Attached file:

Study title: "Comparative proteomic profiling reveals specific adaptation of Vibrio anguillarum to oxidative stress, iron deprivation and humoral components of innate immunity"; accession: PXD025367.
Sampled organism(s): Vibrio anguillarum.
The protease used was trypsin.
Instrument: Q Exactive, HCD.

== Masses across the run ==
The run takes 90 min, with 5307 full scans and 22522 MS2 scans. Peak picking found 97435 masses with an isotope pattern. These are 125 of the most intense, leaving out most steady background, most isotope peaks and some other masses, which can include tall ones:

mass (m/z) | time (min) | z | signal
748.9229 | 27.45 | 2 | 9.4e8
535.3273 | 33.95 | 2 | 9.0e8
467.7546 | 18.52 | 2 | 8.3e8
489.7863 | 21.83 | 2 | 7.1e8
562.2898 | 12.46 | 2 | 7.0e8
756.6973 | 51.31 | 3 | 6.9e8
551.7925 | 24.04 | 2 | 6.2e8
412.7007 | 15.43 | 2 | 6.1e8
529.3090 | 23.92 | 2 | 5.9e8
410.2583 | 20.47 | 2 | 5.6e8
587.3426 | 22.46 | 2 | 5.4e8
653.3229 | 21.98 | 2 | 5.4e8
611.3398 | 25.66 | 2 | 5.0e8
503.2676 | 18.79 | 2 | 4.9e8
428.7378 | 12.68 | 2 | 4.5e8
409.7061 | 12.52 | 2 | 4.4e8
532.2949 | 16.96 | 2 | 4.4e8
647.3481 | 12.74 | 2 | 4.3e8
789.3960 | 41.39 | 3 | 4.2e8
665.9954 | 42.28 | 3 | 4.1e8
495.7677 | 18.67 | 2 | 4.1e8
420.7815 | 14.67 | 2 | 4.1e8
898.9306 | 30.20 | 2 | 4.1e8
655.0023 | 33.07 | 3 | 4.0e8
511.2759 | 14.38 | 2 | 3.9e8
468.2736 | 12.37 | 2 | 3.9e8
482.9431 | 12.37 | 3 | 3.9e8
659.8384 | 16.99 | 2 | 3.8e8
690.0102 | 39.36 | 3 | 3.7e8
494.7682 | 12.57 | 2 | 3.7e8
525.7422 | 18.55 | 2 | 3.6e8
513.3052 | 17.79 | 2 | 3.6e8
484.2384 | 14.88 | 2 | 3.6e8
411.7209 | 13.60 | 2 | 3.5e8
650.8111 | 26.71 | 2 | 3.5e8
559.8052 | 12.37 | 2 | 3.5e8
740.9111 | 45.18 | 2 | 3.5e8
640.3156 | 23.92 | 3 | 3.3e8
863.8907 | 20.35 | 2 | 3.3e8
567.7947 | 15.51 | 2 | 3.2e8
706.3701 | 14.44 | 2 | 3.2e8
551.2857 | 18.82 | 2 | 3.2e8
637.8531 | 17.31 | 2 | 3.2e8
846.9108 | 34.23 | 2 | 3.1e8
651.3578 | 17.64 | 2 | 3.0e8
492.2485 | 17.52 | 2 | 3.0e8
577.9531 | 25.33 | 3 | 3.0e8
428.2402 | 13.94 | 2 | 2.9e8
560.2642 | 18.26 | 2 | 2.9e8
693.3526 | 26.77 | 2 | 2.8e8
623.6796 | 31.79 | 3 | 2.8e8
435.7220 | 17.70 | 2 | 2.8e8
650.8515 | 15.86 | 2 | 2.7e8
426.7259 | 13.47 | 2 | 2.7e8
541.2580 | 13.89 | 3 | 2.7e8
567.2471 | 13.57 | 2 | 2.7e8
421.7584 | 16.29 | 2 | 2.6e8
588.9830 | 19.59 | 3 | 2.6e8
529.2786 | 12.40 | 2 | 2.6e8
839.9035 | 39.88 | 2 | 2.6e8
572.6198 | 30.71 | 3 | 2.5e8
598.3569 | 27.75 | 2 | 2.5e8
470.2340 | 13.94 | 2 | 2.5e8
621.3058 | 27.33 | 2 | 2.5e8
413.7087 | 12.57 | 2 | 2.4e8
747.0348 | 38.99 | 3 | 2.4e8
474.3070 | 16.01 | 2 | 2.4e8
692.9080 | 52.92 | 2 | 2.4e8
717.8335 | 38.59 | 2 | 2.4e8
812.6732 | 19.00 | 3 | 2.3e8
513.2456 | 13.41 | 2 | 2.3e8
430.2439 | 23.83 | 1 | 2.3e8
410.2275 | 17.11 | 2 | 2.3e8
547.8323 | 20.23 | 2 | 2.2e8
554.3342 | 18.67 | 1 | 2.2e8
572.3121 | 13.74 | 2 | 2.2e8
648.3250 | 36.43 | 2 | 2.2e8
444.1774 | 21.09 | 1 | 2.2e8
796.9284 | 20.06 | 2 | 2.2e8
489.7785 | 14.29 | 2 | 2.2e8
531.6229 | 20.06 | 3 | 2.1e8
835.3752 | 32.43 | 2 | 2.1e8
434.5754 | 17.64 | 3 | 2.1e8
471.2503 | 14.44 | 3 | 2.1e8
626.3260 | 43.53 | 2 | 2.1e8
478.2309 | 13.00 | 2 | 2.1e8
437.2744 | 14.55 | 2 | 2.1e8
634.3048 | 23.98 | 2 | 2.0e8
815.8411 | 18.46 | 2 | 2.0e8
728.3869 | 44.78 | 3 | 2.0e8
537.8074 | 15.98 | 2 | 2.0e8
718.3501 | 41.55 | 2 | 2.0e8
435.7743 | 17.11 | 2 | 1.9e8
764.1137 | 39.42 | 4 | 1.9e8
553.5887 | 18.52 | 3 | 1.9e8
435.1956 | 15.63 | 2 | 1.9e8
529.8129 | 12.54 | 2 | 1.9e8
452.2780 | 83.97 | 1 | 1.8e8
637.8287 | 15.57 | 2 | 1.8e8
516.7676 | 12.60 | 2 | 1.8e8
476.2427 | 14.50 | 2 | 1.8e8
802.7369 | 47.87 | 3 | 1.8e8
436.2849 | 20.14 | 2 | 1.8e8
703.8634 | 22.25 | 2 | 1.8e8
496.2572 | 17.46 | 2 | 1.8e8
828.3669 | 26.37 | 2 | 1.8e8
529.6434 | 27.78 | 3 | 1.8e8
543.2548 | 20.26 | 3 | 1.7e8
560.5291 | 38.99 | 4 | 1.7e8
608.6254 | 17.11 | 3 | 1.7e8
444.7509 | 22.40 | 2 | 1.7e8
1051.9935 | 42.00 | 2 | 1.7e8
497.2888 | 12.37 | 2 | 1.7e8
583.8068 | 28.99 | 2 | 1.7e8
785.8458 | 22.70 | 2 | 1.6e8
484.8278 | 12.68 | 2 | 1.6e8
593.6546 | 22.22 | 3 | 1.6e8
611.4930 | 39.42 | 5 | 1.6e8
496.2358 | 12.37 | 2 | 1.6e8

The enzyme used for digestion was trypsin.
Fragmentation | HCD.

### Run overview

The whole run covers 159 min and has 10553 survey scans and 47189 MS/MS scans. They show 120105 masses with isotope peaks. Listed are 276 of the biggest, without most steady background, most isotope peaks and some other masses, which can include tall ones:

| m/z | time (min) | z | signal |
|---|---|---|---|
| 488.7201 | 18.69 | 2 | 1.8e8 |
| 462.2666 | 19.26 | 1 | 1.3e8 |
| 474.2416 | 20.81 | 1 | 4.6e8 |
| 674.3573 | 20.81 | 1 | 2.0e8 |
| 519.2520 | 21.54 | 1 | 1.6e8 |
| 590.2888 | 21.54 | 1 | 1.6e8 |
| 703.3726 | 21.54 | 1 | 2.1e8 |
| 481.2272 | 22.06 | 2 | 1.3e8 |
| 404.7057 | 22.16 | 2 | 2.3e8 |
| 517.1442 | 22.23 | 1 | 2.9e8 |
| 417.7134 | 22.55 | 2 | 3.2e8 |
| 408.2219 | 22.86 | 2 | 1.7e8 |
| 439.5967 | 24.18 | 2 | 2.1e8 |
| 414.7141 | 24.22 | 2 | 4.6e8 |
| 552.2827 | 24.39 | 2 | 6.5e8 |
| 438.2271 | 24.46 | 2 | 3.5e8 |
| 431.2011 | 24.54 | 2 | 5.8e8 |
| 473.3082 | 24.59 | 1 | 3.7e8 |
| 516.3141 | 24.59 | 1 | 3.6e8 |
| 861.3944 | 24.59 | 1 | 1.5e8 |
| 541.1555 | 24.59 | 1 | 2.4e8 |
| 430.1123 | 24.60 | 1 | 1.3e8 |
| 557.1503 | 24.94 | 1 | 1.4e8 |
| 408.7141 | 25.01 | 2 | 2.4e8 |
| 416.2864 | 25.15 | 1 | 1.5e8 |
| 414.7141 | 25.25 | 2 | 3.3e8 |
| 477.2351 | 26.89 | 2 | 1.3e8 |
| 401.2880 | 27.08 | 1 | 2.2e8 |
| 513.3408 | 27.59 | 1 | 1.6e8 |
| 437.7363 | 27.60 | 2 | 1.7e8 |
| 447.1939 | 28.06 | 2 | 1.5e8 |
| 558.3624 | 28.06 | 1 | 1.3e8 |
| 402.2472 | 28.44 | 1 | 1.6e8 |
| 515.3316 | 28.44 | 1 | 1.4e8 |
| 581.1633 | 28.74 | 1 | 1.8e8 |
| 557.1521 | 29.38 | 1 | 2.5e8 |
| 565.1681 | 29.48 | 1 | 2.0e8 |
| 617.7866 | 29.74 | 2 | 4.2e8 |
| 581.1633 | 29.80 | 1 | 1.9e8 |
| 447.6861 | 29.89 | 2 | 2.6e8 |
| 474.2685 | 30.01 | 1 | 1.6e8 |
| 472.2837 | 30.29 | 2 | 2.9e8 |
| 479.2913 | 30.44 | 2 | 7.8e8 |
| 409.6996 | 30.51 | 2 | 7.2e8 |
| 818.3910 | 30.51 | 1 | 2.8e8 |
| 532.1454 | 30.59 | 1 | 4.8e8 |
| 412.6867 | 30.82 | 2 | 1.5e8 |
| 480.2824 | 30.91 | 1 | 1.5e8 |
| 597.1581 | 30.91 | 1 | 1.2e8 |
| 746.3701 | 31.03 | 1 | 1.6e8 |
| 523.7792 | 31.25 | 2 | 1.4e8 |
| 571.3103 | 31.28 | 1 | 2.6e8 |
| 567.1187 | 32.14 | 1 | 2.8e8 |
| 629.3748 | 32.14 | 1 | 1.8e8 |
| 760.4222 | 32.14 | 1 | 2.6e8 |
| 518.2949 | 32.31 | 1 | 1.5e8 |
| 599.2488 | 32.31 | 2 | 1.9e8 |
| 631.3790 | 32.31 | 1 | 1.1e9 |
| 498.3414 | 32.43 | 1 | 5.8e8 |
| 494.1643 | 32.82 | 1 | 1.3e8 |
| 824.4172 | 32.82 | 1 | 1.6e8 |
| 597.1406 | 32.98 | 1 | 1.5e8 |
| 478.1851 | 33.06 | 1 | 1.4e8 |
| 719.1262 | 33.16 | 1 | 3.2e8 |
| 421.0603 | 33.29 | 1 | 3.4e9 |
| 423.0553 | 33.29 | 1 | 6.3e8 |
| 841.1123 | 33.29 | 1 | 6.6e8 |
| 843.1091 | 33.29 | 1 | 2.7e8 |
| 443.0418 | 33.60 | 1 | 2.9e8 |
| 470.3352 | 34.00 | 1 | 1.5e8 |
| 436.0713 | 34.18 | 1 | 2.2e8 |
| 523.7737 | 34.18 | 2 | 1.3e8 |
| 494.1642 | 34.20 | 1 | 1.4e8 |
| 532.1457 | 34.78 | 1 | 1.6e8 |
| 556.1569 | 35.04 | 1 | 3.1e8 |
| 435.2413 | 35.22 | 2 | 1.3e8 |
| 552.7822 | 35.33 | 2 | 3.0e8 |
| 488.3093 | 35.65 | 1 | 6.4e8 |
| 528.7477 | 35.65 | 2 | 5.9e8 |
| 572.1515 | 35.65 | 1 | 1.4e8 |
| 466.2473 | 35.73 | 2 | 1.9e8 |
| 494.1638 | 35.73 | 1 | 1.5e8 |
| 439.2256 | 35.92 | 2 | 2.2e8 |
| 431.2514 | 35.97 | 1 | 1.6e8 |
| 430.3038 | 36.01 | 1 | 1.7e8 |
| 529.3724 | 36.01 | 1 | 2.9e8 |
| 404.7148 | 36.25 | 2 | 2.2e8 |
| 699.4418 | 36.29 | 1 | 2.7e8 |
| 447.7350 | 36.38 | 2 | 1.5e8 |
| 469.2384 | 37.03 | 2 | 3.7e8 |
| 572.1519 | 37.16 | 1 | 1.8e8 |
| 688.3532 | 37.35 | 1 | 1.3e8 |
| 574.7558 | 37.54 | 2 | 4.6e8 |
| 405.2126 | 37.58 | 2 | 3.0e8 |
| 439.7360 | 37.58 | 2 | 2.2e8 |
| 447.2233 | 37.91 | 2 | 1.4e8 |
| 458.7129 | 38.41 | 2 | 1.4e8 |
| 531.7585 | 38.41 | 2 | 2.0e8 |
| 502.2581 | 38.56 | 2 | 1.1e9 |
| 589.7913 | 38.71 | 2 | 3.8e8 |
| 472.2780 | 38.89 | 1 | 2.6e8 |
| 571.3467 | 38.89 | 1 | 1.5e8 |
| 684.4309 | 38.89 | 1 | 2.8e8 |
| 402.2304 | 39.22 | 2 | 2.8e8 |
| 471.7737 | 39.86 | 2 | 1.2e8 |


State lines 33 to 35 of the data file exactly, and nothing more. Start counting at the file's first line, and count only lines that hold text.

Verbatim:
468.2736 | 12.37 | 2 | 3.9e8
482.9431 | 12.37 | 3 | 3.9e8
659.8384 | 16.99 | 2 | 3.8e8